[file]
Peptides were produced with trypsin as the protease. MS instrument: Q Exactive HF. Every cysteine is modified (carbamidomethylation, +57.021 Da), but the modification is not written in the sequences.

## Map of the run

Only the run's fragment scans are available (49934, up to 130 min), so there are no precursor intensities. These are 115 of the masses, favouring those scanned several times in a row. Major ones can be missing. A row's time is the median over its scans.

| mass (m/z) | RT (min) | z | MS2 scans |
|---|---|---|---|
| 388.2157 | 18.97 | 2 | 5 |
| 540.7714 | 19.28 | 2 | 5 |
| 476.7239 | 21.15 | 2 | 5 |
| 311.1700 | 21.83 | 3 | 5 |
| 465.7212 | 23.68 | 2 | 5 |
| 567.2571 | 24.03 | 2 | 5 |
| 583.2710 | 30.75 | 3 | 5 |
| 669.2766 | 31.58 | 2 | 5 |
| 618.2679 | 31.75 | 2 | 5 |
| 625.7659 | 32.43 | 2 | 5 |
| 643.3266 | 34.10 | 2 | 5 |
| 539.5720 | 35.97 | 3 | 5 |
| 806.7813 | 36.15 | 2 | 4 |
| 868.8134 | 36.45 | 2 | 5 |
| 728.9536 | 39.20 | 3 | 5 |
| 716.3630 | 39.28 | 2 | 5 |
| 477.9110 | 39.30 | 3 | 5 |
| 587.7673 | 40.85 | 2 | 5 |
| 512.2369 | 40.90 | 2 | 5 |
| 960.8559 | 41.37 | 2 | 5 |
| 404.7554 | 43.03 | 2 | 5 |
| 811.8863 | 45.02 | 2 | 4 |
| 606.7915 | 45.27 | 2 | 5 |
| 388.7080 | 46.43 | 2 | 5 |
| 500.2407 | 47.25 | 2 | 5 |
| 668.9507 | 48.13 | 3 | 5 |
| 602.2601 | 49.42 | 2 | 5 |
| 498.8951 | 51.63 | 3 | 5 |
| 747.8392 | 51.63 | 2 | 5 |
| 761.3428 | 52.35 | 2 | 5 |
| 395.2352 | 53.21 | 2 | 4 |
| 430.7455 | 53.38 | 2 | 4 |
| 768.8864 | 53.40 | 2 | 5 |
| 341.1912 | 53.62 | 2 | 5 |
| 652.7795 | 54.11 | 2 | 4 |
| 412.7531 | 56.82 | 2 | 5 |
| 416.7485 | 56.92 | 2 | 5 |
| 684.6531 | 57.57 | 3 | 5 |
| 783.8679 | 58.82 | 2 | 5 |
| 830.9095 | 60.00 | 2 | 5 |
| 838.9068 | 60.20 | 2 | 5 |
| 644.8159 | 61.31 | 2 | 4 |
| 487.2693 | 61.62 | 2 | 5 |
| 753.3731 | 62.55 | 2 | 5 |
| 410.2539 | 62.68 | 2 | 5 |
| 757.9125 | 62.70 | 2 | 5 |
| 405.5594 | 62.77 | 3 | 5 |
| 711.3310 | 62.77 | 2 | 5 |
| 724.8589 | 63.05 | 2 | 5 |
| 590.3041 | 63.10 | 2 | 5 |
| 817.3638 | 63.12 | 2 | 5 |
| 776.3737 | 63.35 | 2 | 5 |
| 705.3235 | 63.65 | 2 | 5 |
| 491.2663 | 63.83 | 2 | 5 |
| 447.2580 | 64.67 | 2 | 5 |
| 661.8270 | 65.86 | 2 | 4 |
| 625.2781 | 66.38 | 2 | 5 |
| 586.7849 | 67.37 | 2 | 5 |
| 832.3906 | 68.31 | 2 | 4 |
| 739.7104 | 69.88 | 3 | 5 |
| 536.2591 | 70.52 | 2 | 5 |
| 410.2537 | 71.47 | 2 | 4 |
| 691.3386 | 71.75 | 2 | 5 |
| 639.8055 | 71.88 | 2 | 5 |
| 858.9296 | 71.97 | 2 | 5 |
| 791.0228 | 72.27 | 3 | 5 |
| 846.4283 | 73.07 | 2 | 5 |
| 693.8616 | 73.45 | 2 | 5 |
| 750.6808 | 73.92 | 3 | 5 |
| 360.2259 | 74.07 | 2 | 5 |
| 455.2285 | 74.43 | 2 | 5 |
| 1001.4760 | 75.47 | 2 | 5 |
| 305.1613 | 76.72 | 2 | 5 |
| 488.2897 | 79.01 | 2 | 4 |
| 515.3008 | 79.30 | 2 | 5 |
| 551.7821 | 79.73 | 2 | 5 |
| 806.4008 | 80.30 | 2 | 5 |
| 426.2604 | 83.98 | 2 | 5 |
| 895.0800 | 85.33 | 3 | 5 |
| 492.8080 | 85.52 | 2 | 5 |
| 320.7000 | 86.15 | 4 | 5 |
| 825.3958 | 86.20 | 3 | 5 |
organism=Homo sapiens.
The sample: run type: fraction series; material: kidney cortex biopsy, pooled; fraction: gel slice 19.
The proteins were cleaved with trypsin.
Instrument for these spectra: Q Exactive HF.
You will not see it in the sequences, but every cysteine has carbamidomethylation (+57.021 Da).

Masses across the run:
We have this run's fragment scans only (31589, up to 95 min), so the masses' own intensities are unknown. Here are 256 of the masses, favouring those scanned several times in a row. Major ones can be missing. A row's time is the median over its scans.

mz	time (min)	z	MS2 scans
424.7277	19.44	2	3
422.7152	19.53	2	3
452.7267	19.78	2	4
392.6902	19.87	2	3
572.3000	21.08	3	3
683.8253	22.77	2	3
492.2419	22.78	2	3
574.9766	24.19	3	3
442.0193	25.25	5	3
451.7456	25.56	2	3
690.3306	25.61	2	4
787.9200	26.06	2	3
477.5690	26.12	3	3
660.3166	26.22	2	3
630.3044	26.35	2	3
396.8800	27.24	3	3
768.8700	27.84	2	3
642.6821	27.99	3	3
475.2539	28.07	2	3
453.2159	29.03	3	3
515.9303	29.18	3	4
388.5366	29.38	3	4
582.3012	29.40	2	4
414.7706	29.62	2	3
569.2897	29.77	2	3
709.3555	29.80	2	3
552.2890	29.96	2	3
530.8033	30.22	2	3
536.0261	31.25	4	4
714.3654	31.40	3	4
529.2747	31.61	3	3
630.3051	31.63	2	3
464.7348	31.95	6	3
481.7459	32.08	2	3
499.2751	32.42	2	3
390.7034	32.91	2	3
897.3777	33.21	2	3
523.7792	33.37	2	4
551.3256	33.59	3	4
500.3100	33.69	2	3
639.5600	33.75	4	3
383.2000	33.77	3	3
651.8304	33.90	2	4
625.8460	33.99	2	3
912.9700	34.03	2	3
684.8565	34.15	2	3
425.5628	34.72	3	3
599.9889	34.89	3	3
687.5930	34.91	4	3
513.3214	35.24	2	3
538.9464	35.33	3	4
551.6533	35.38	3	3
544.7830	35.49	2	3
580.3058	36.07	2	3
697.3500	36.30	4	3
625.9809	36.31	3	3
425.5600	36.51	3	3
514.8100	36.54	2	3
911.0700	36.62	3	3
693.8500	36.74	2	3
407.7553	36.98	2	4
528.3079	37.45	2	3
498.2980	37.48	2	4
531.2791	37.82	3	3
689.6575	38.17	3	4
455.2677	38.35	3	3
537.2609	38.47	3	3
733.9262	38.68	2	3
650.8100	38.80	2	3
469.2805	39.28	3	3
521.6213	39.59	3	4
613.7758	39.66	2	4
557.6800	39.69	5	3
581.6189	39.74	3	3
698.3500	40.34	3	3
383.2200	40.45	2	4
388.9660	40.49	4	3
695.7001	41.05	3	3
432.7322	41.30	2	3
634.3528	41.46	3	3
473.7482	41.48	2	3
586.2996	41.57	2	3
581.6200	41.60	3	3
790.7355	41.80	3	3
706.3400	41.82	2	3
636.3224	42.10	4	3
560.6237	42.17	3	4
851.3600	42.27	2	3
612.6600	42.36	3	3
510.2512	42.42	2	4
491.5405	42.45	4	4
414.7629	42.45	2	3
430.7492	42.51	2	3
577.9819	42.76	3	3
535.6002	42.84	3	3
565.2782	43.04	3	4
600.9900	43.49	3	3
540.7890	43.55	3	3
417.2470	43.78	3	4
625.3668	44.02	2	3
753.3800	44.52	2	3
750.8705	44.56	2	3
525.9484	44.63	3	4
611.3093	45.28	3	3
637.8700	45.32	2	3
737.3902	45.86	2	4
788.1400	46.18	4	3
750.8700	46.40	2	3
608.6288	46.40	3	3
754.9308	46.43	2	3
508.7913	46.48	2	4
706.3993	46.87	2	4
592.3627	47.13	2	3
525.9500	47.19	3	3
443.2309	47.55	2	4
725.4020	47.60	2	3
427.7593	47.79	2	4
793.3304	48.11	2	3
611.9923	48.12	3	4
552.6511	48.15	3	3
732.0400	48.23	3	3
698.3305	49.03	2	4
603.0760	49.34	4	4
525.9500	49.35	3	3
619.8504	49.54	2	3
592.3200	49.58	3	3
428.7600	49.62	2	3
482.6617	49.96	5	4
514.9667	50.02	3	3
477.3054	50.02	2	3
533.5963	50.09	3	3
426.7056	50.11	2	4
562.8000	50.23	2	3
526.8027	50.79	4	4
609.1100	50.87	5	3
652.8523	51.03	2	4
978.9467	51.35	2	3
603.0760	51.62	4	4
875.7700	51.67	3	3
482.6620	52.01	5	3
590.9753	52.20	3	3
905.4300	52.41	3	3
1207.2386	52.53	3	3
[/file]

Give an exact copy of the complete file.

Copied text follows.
Peptides were produced with trypsin as the protease. MS instrument: Q Exactive HF. Every cysteine is modified (carbamidomethylation, +57.021 Da), but the modification is not written in the sequences.

## Map of the run

Only the run's fragment scans are available (49934, up to 130 min), so there are no precursor intensities. These are 115 of the masses, favouring those scanned several times in a row. Major ones can be missing. A row's time is the median over its scans.

| mass (m/z) | RT (min) | z | MS2 scans |
|---|---|---|---|
| 388.2157 | 18.97 | 2 | 5 |
| 540.7714 | 19.28 | 2 | 5 |
| 476.7239 | 21.15 | 2 | 5 |
| 311.1700 | 21.83 | 3 | 5 |
| 465.7212 | 23.68 | 2 | 5 |
| 567.2571 | 24.03 | 2 | 5 |
| 583.2710 | 30.75 | 3 | 5 |
| 669.2766 | 31.58 | 2 | 5 |
| 618.2679 | 31.75 | 2 | 5 |
| 625.7659 | 32.43 | 2 | 5 |
| 643.3266 | 34.10 | 2 | 5 |
| 539.5720 | 35.97 | 3 | 5 |
| 806.7813 | 36.15 | 2 | 4 |
| 868.8134 | 36.45 | 2 | 5 |
| 728.9536 | 39.20 | 3 | 5 |
| 716.3630 | 39.28 | 2 | 5 |
| 477.9110 | 39.30 | 3 | 5 |
| 587.7673 | 40.85 | 2 | 5 |
| 512.2369 | 40.90 | 2 | 5 |
| 960.8559 | 41.37 | 2 | 5 |
| 404.7554 | 43.03 | 2 | 5 |
| 811.8863 | 45.02 | 2 | 4 |
| 606.7915 | 45.27 | 2 | 5 |
| 388.7080 | 46.43 | 2 | 5 |
| 500.2407 | 47.25 | 2 | 5 |
| 668.9507 | 48.13 | 3 | 5 |
| 602.2601 | 49.42 | 2 | 5 |
| 498.8951 | 51.63 | 3 | 5 |
| 747.8392 | 51.63 | 2 | 5 |
| 761.3428 | 52.35 | 2 | 5 |
| 395.2352 | 53.21 | 2 | 4 |
| 430.7455 | 53.38 | 2 | 4 |
| 768.8864 | 53.40 | 2 | 5 |
| 341.1912 | 53.62 | 2 | 5 |
| 652.7795 | 54.11 | 2 | 4 |
| 412.7531 | 56.82 | 2 | 5 |
| 416.7485 | 56.92 | 2 | 5 |
| 684.6531 | 57.57 | 3 | 5 |
| 783.8679 | 58.82 | 2 | 5 |
| 830.9095 | 60.00 | 2 | 5 |
| 838.9068 | 60.20 | 2 | 5 |
| 644.8159 | 61.31 | 2 | 4 |
| 487.2693 | 61.62 | 2 | 5 |
| 753.3731 | 62.55 | 2 | 5 |
| 410.2539 | 62.68 | 2 | 5 |
| 757.9125 | 62.70 | 2 | 5 |
| 405.5594 | 62.77 | 3 | 5 |
| 711.3310 | 62.77 | 2 | 5 |
| 724.8589 | 63.05 | 2 | 5 |
| 590.3041 | 63.10 | 2 | 5 |
| 817.3638 | 63.12 | 2 | 5 |
| 776.3737 | 63.35 | 2 | 5 |
| 705.3235 | 63.65 | 2 | 5 |
| 491.2663 | 63.83 | 2 | 5 |
| 447.2580 | 64.67 | 2 | 5 |
| 661.8270 | 65.86 | 2 | 4 |
| 625.2781 | 66.38 | 2 | 5 |
| 586.7849 | 67.37 | 2 | 5 |
| 832.3906 | 68.31 | 2 | 4 |
| 739.7104 | 69.88 | 3 | 5 |
| 536.2591 | 70.52 | 2 | 5 |
| 410.2537 | 71.47 | 2 | 4 |
| 691.3386 | 71.75 | 2 | 5 |
| 639.8055 | 71.88 | 2 | 5 |
| 858.9296 | 71.97 | 2 | 5 |
| 791.0228 | 72.27 | 3 | 5 |
| 846.4283 | 73.07 | 2 | 5 |
| 693.8616 | 73.45 | 2 | 5 |
| 750.6808 | 73.92 | 3 | 5 |
| 360.2259 | 74.07 | 2 | 5 |
| 455.2285 | 74.43 | 2 | 5 |
| 1001.4760 | 75.47 | 2 | 5 |
| 305.1613 | 76.72 | 2 | 5 |
| 488.2897 | 79.01 | 2 | 4 |
| 515.3008 | 79.30 | 2 | 5 |
| 551.7821 | 79.73 | 2 | 5 |
| 806.4008 | 80.30 | 2 | 5 |
| 426.2604 | 83.98 | 2 | 5 |
| 895.0800 | 85.33 | 3 | 5 |
| 492.8080 | 85.52 | 2 | 5 |
| 320.7000 | 86.15 | 4 | 5 |
| 825.3958 | 86.20 | 3 | 5 |
organism=Homo sapiens.
The sample: run type: fraction series; material: kidney cortex biopsy, pooled; fraction: gel slice 19.
The proteins were cleaved with trypsin.
Instrument for these spectra: Q Exactive HF.
You will not see it in the sequences, but every cysteine has carbamidomethylation (+57.021 Da).

Masses across the run:
We have this run's fragment scans only (31589, up to 95 min), so the masses' own intensities are unknown. Here are 256 of the masses, favouring those scanned several times in a row. Major ones can be missing. A row's time is the median over its scans.

mz	time (min)	z	MS2 scans
424.7277	19.44	2	3
422.7152	19.53	2	3
452.7267	19.78	2	4
392.6902	19.87	2	3
572.3000	21.08	3	3
683.8253	22.77	2	3
492.2419	22.78	2	3
574.9766	24.19	3	3
442.0193	25.25	5	3
451.7456	25.56	2	3
690.3306	25.61	2	4
787.9200	26.06	2	3
477.5690	26.12	3	3
660.3166	26.22	2	3
630.3044	26.35	2	3
396.8800	27.24	3	3
768.8700	27.84	2	3
642.6821	27.99	3	3
475.2539	28.07	2	3
453.2159	29.03	3	3
515.9303	29.18	3	4
388.5366	29.38	3	4
582.3012	29.40	2	4
414.7706	29.62	2	3
569.2897	29.77	2	3
709.3555	29.80	2	3
552.2890	29.96	2	3
530.8033	30.22	2	3
536.0261	31.25	4	4
714.3654	31.40	3	4
529.2747	31.61	3	3
630.3051	31.63	2	3
464.7348	31.95	6	3
481.7459	32.08	2	3
499.2751	32.42	2	3
390.7034	32.91	2	3
897.3777	33.21	2	3
523.7792	33.37	2	4
551.3256	33.59	3	4
500.3100	33.69	2	3
639.5600	33.75	4	3
383.2000	33.77	3	3
651.8304	33.90	2	4
625.8460	33.99	2	3
912.9700	34.03	2	3
684.8565	34.15	2	3
425.5628	34.72	3	3
599.9889	34.89	3	3
687.5930	34.91	4	3
513.3214	35.24	2	3
538.9464	35.33	3	4
551.6533	35.38	3	3
544.7830	35.49	2	3
580.3058	36.07	2	3
697.3500	36.30	4	3
625.9809	36.31	3	3
425.5600	36.51	3	3
514.8100	36.54	2	3
911.0700	36.62	3	3
693.8500	36.74	2	3
407.7553	36.98	2	4
528.3079	37.45	2	3
498.2980	37.48	2	4
531.2791	37.82	3	3
689.6575	38.17	3	4
455.2677	38.35	3	3
537.2609	38.47	3	3
733.9262	38.68	2	3
650.8100	38.80	2	3
469.2805	39.28	3	3
521.6213	39.59	3	4
613.7758	39.66	2	4
557.6800	39.69	5	3
581.6189	39.74	3	3
698.3500	40.34	3	3
383.2200	40.45	2	4
388.9660	40.49	4	3
695.7001	41.05	3	3
432.7322	41.30	2	3
634.3528	41.46	3	3
473.7482	41.48	2	3
586.2996	41.57	2	3
581.6200	41.60	3	3
790.7355	41.80	3	3
706.3400	41.82	2	3
636.3224	42.10	4	3
560.6237	42.17	3	4
851.3600	42.27	2	3
612.6600	42.36	3	3
510.2512	42.42	2	4
491.5405	42.45	4	4
414.7629	42.45	2	3
430.7492	42.51	2	3
577.9819	42.76	3	3
535.6002	42.84	3	3
565.2782	43.04	3	4
600.9900	43.49	3	3
540.7890	43.55	3	3
417.2470	43.78	3	4
625.3668	44.02	2	3
753.3800	44.52	2	3
750.8705	44.56	2	3
525.9484	44.63	3	4
611.3093	45.28	3	3
637.8700	45.32	2	3
737.3902	45.86	2	4
788.1400	46.18	4	3
750.8700	46.40	2	3
608.6288	46.40	3	3
754.9308	46.43	2	3
508.7913	46.48	2	4
706.3993	46.87	2	4
592.3627	47.13	2	3
525.9500	47.19	3	3
443.2309	47.55	2	4
725.4020	47.60	2	3
427.7593	47.79	2	4
793.3304	48.11	2	3
611.9923	48.12	3	4
552.6511	48.15	3	3
732.0400	48.23	3	3
698.3305	49.03	2	4
603.0760	49.34	4	4
525.9500	49.35	3	3
619.8504	49.54	2	3
592.3200	49.58	3	3
428.7600	49.62	2	3
482.6617	49.96	5	4
514.9667	50.02	3	3
477.3054	50.02	2	3
533.5963	50.09	3	3
426.7056	50.11	2	4
562.8000	50.23	2	3
526.8027	50.79	4	4
609.1100	50.87	5	3
652.8523	51.03	2	4
978.9467	51.35	2	3
603.0760	51.62	4	4
875.7700	51.67	3	3
482.6620	52.01	5	3
590.9753	52.20	3	3
905.4300	52.41	3	3
1207.2386	52.53	3	3